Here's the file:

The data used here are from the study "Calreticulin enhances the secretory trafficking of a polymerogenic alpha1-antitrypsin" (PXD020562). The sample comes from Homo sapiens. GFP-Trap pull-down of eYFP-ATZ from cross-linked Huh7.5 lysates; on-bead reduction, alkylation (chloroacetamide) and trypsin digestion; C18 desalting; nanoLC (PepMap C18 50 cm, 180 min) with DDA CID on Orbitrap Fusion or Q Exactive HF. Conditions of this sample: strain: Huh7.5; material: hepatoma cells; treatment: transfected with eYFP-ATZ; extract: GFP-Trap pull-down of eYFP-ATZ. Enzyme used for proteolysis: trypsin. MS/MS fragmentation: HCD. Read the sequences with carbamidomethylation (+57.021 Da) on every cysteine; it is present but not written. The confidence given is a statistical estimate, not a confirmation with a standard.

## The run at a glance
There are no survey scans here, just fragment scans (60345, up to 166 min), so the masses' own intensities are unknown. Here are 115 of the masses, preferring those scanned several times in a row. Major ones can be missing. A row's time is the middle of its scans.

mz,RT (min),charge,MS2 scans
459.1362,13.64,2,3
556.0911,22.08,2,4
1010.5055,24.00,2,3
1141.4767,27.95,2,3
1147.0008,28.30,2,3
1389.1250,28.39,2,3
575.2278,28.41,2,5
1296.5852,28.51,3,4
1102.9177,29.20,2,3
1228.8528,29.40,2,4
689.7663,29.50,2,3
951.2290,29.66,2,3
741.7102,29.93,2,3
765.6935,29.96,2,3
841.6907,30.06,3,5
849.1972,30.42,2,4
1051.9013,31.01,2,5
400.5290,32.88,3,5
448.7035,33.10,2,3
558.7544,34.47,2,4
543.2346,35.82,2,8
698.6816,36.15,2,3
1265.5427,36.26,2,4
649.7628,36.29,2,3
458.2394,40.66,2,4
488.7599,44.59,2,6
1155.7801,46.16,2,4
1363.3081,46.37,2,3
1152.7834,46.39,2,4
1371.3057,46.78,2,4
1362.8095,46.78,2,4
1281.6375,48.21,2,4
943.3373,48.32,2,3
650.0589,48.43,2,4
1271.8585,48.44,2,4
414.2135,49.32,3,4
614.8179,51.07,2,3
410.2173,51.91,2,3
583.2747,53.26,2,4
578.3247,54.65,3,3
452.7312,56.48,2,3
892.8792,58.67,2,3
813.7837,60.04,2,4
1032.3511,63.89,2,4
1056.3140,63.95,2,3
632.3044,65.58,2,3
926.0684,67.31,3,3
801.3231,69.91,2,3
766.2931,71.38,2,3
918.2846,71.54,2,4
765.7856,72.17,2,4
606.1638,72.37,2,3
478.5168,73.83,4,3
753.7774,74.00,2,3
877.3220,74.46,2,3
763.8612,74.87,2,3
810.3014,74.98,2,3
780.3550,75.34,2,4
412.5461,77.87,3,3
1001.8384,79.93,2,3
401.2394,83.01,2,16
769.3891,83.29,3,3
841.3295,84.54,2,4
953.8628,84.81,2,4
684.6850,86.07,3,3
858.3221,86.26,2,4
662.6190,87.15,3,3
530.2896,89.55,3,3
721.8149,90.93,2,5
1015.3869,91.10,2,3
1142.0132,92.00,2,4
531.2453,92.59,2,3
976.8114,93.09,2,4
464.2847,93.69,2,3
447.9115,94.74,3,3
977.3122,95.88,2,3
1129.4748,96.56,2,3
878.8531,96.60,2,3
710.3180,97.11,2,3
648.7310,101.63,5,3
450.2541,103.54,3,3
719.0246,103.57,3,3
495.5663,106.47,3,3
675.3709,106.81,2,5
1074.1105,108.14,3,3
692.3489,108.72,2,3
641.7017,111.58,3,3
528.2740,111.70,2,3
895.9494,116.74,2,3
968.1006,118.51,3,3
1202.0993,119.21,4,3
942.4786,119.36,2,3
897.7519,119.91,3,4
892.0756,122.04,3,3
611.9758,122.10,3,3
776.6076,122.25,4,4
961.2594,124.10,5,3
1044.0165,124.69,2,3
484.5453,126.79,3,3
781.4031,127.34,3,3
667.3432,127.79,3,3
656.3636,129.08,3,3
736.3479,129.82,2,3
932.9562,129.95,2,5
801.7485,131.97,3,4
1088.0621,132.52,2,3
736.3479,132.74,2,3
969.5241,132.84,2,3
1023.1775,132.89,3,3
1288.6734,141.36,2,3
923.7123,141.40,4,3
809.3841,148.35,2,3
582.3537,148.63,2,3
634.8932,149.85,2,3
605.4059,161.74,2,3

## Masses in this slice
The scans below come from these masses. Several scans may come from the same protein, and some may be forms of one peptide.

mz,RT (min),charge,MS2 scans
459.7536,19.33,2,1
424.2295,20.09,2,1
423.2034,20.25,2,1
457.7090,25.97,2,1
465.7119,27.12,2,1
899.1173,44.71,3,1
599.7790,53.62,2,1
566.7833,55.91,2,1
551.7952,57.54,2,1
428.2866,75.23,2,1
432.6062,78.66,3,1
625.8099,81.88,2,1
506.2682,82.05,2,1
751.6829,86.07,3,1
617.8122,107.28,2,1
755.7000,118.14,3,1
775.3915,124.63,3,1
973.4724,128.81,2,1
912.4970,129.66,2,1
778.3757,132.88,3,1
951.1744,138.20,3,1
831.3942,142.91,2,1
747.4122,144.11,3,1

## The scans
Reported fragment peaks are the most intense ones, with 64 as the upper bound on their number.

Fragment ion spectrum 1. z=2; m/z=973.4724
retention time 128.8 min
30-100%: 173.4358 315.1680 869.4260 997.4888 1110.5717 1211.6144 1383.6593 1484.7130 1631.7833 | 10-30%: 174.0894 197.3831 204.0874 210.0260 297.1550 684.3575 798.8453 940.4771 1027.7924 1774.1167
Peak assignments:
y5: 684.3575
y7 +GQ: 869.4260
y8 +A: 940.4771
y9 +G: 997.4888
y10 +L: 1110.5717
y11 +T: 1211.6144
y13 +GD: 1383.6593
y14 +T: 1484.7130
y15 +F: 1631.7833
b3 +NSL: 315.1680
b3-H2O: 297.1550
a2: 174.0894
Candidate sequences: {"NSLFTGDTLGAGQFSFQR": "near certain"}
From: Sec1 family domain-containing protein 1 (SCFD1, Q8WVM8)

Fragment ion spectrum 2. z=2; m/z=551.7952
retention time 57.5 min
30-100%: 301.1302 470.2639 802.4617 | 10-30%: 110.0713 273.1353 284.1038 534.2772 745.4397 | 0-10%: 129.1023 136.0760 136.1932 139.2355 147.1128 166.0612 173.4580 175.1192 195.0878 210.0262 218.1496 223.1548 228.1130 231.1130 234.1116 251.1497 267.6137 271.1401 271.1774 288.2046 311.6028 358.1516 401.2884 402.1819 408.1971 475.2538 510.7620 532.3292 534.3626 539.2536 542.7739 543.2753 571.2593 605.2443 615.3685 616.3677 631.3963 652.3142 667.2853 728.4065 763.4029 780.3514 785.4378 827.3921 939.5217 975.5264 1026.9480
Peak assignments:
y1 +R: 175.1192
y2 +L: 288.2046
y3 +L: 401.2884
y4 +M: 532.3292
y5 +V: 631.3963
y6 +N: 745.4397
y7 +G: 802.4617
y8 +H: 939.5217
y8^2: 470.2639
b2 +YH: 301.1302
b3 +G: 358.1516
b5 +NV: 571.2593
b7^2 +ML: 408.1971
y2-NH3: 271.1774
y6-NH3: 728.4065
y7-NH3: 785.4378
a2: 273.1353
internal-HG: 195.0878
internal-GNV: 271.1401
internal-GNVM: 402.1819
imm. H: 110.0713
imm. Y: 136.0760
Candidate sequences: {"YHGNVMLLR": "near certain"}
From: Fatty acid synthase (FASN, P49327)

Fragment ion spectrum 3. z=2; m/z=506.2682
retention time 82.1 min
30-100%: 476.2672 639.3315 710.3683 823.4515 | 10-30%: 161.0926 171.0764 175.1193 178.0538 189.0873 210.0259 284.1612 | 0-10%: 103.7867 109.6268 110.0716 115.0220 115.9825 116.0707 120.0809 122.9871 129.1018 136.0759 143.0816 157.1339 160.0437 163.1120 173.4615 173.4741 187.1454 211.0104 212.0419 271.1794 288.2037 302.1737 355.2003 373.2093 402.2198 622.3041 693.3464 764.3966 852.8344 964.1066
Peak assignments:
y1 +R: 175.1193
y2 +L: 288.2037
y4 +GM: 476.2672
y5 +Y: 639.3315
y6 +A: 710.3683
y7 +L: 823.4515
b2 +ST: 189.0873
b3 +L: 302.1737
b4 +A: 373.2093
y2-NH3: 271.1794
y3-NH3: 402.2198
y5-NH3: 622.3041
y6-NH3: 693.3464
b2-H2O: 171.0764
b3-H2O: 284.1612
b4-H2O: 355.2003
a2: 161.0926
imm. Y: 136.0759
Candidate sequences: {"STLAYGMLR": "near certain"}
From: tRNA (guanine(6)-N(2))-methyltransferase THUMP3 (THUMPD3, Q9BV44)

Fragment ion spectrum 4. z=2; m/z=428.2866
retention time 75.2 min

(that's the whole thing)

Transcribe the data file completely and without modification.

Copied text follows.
The data used here are from the study "Calreticulin enhances the secretory trafficking of a polymerogenic alpha1-antitrypsin" (PXD020562). The sample comes from Homo sapiens. GFP-Trap pull-down of eYFP-ATZ from cross-linked Huh7.5 lysates; on-bead reduction, alkylation (chloroacetamide) and trypsin digestion; C18 desalting; nanoLC (PepMap C18 50 cm, 180 min) with DDA CID on Orbitrap Fusion or Q Exactive HF. Conditions of this sample: strain: Huh7.5; material: hepatoma cells; treatment: transfected with eYFP-ATZ; extract: GFP-Trap pull-down of eYFP-ATZ. Enzyme used for proteolysis: trypsin. MS/MS fragmentation: HCD. Read the sequences with carbamidomethylation (+57.021 Da) on every cysteine; it is present but not written. The confidence given is a statistical estimate, not a confirmation with a standard.

## The run at a glance
There are no survey scans here, just fragment scans (60345, up to 166 min), so the masses' own intensities are unknown. Here are 115 of the masses, preferring those scanned several times in a row. Major ones can be missing. A row's time is the middle of its scans.

mz,RT (min),charge,MS2 scans
459.1362,13.64,2,3
556.0911,22.08,2,4
1010.5055,24.00,2,3
1141.4767,27.95,2,3
1147.0008,28.30,2,3
1389.1250,28.39,2,3
575.2278,28.41,2,5
1296.5852,28.51,3,4
1102.9177,29.20,2,3
1228.8528,29.40,2,4
689.7663,29.50,2,3
951.2290,29.66,2,3
741.7102,29.93,2,3
765.6935,29.96,2,3
841.6907,30.06,3,5
849.1972,30.42,2,4
1051.9013,31.01,2,5
400.5290,32.88,3,5
448.7035,33.10,2,3
558.7544,34.47,2,4
543.2346,35.82,2,8
698.6816,36.15,2,3
1265.5427,36.26,2,4
649.7628,36.29,2,3
458.2394,40.66,2,4
488.7599,44.59,2,6
1155.7801,46.16,2,4
1363.3081,46.37,2,3
1152.7834,46.39,2,4
1371.3057,46.78,2,4
1362.8095,46.78,2,4
1281.6375,48.21,2,4
943.3373,48.32,2,3
650.0589,48.43,2,4
1271.8585,48.44,2,4
414.2135,49.32,3,4
614.8179,51.07,2,3
410.2173,51.91,2,3
583.2747,53.26,2,4
578.3247,54.65,3,3
452.7312,56.48,2,3
892.8792,58.67,2,3
813.7837,60.04,2,4
1032.3511,63.89,2,4
1056.3140,63.95,2,3
632.3044,65.58,2,3
926.0684,67.31,3,3
801.3231,69.91,2,3
766.2931,71.38,2,3
918.2846,71.54,2,4
765.7856,72.17,2,4
606.1638,72.37,2,3
478.5168,73.83,4,3
753.7774,74.00,2,3
877.3220,74.46,2,3
763.8612,74.87,2,3
810.3014,74.98,2,3
780.3550,75.34,2,4
412.5461,77.87,3,3
1001.8384,79.93,2,3
401.2394,83.01,2,16
769.3891,83.29,3,3
841.3295,84.54,2,4
953.8628,84.81,2,4
684.6850,86.07,3,3
858.3221,86.26,2,4
662.6190,87.15,3,3
530.2896,89.55,3,3
721.8149,90.93,2,5
1015.3869,91.10,2,3
1142.0132,92.00,2,4
531.2453,92.59,2,3
976.8114,93.09,2,4
464.2847,93.69,2,3
447.9115,94.74,3,3
977.3122,95.88,2,3
1129.4748,96.56,2,3
878.8531,96.60,2,3
710.3180,97.11,2,3
648.7310,101.63,5,3
450.2541,103.54,3,3
719.0246,103.57,3,3
495.5663,106.47,3,3
675.3709,106.81,2,5
1074.1105,108.14,3,3
692.3489,108.72,2,3
641.7017,111.58,3,3
528.2740,111.70,2,3
895.9494,116.74,2,3
968.1006,118.51,3,3
1202.0993,119.21,4,3
942.4786,119.36,2,3
897.7519,119.91,3,4
892.0756,122.04,3,3
611.9758,122.10,3,3
776.6076,122.25,4,4
961.2594,124.10,5,3
1044.0165,124.69,2,3
484.5453,126.79,3,3
781.4031,127.34,3,3
667.3432,127.79,3,3
656.3636,129.08,3,3
736.3479,129.82,2,3
932.9562,129.95,2,5
801.7485,131.97,3,4
1088.0621,132.52,2,3
736.3479,132.74,2,3
969.5241,132.84,2,3
1023.1775,132.89,3,3
1288.6734,141.36,2,3
923.7123,141.40,4,3
809.3841,148.35,2,3
582.3537,148.63,2,3
634.8932,149.85,2,3
605.4059,161.74,2,3

## Masses in this slice
The scans below come from these masses. Several scans may come from the same protein, and some may be forms of one peptide.

mz,RT (min),charge,MS2 scans
459.7536,19.33,2,1
424.2295,20.09,2,1
423.2034,20.25,2,1
457.7090,25.97,2,1
465.7119,27.12,2,1
899.1173,44.71,3,1
599.7790,53.62,2,1
566.7833,55.91,2,1
551.7952,57.54,2,1
428.2866,75.23,2,1
432.6062,78.66,3,1
625.8099,81.88,2,1
506.2682,82.05,2,1
751.6829,86.07,3,1
617.8122,107.28,2,1
755.7000,118.14,3,1
775.3915,124.63,3,1
973.4724,128.81,2,1
912.4970,129.66,2,1
778.3757,132.88,3,1
951.1744,138.20,3,1
831.3942,142.91,2,1
747.4122,144.11,3,1

## The scans
Reported fragment peaks are the most intense ones, with 64 as the upper bound on their number.

Fragment ion spectrum 1. z=2; m/z=973.4724
retention time 128.8 min
30-100%: 173.4358 315.1680 869.4260 997.4888 1110.5717 1211.6144 1383.6593 1484.7130 1631.7833 | 10-30%: 174.0894 197.3831 204.0874 210.0260 297.1550 684.3575 798.8453 940.4771 1027.7924 1774.1167
Peak assignments:
y5: 684.3575
y7 +GQ: 869.4260
y8 +A: 940.4771
y9 +G: 997.4888
y10 +L: 1110.5717
y11 +T: 1211.6144
y13 +GD: 1383.6593
y14 +T: 1484.7130
y15 +F: 1631.7833
b3 +NSL: 315.1680
b3-H2O: 297.1550
a2: 174.0894
Candidate sequences: {"NSLFTGDTLGAGQFSFQR": "near certain"}
From: Sec1 family domain-containing protein 1 (SCFD1, Q8WVM8)

Fragment ion spectrum 2. z=2; m/z=551.7952
retention time 57.5 min
30-100%: 301.1302 470.2639 802.4617 | 10-30%: 110.0713 273.1353 284.1038 534.2772 745.4397 | 0-10%: 129.1023 136.0760 136.1932 139.2355 147.1128 166.0612 173.4580 175.1192 195.0878 210.0262 218.1496 223.1548 228.1130 231.1130 234.1116 251.1497 267.6137 271.1401 271.1774 288.2046 311.6028 358.1516 401.2884 402.1819 408.1971 475.2538 510.7620 532.3292 534.3626 539.2536 542.7739 543.2753 571.2593 605.2443 615.3685 616.3677 631.3963 652.3142 667.2853 728.4065 763.4029 780.3514 785.4378 827.3921 939.5217 975.5264 1026.9480
Peak assignments:
y1 +R: 175.1192
y2 +L: 288.2046
y3 +L: 401.2884
y4 +M: 532.3292
y5 +V: 631.3963
y6 +N: 745.4397
y7 +G: 802.4617
y8 +H: 939.5217
y8^2: 470.2639
b2 +YH: 301.1302
b3 +G: 358.1516
b5 +NV: 571.2593
b7^2 +ML: 408.1971
y2-NH3: 271.1774
y6-NH3: 728.4065
y7-NH3: 785.4378
a2: 273.1353
internal-HG: 195.0878
internal-GNV: 271.1401
internal-GNVM: 402.1819
imm. H: 110.0713
imm. Y: 136.0760
Candidate sequences: {"YHGNVMLLR": "near certain"}
From: Fatty acid synthase (FASN, P49327)

Fragment ion spectrum 3. z=2; m/z=506.2682
retention time 82.1 min
30-100%: 476.2672 639.3315 710.3683 823.4515 | 10-30%: 161.0926 171.0764 175.1193 178.0538 189.0873 210.0259 284.1612 | 0-10%: 103.7867 109.6268 110.0716 115.0220 115.9825 116.0707 120.0809 122.9871 129.1018 136.0759 143.0816 157.1339 160.0437 163.1120 173.4615 173.4741 187.1454 211.0104 212.0419 271.1794 288.2037 302.1737 355.2003 373.2093 402.2198 622.3041 693.3464 764.3966 852.8344 964.1066
Peak assignments:
y1 +R: 175.1193
y2 +L: 288.2037
y4 +GM: 476.2672
y5 +Y: 639.3315
y6 +A: 710.3683
y7 +L: 823.4515
b2 +ST: 189.0873
b3 +L: 302.1737
b4 +A: 373.2093
y2-NH3: 271.1794
y3-NH3: 402.2198
y5-NH3: 622.3041
y6-NH3: 693.3464
b2-H2O: 171.0764
b3-H2O: 284.1612
b4-H2O: 355.2003
a2: 161.0926
imm. Y: 136.0759
Candidate sequences: {"STLAYGMLR": "near certain"}
From: tRNA (guanine(6)-N(2))-methyltransferase THUMP3 (THUMPD3, Q9BV44)

Fragment ion spectrum 4. z=2; m/z=428.2866
retention time 75.2 min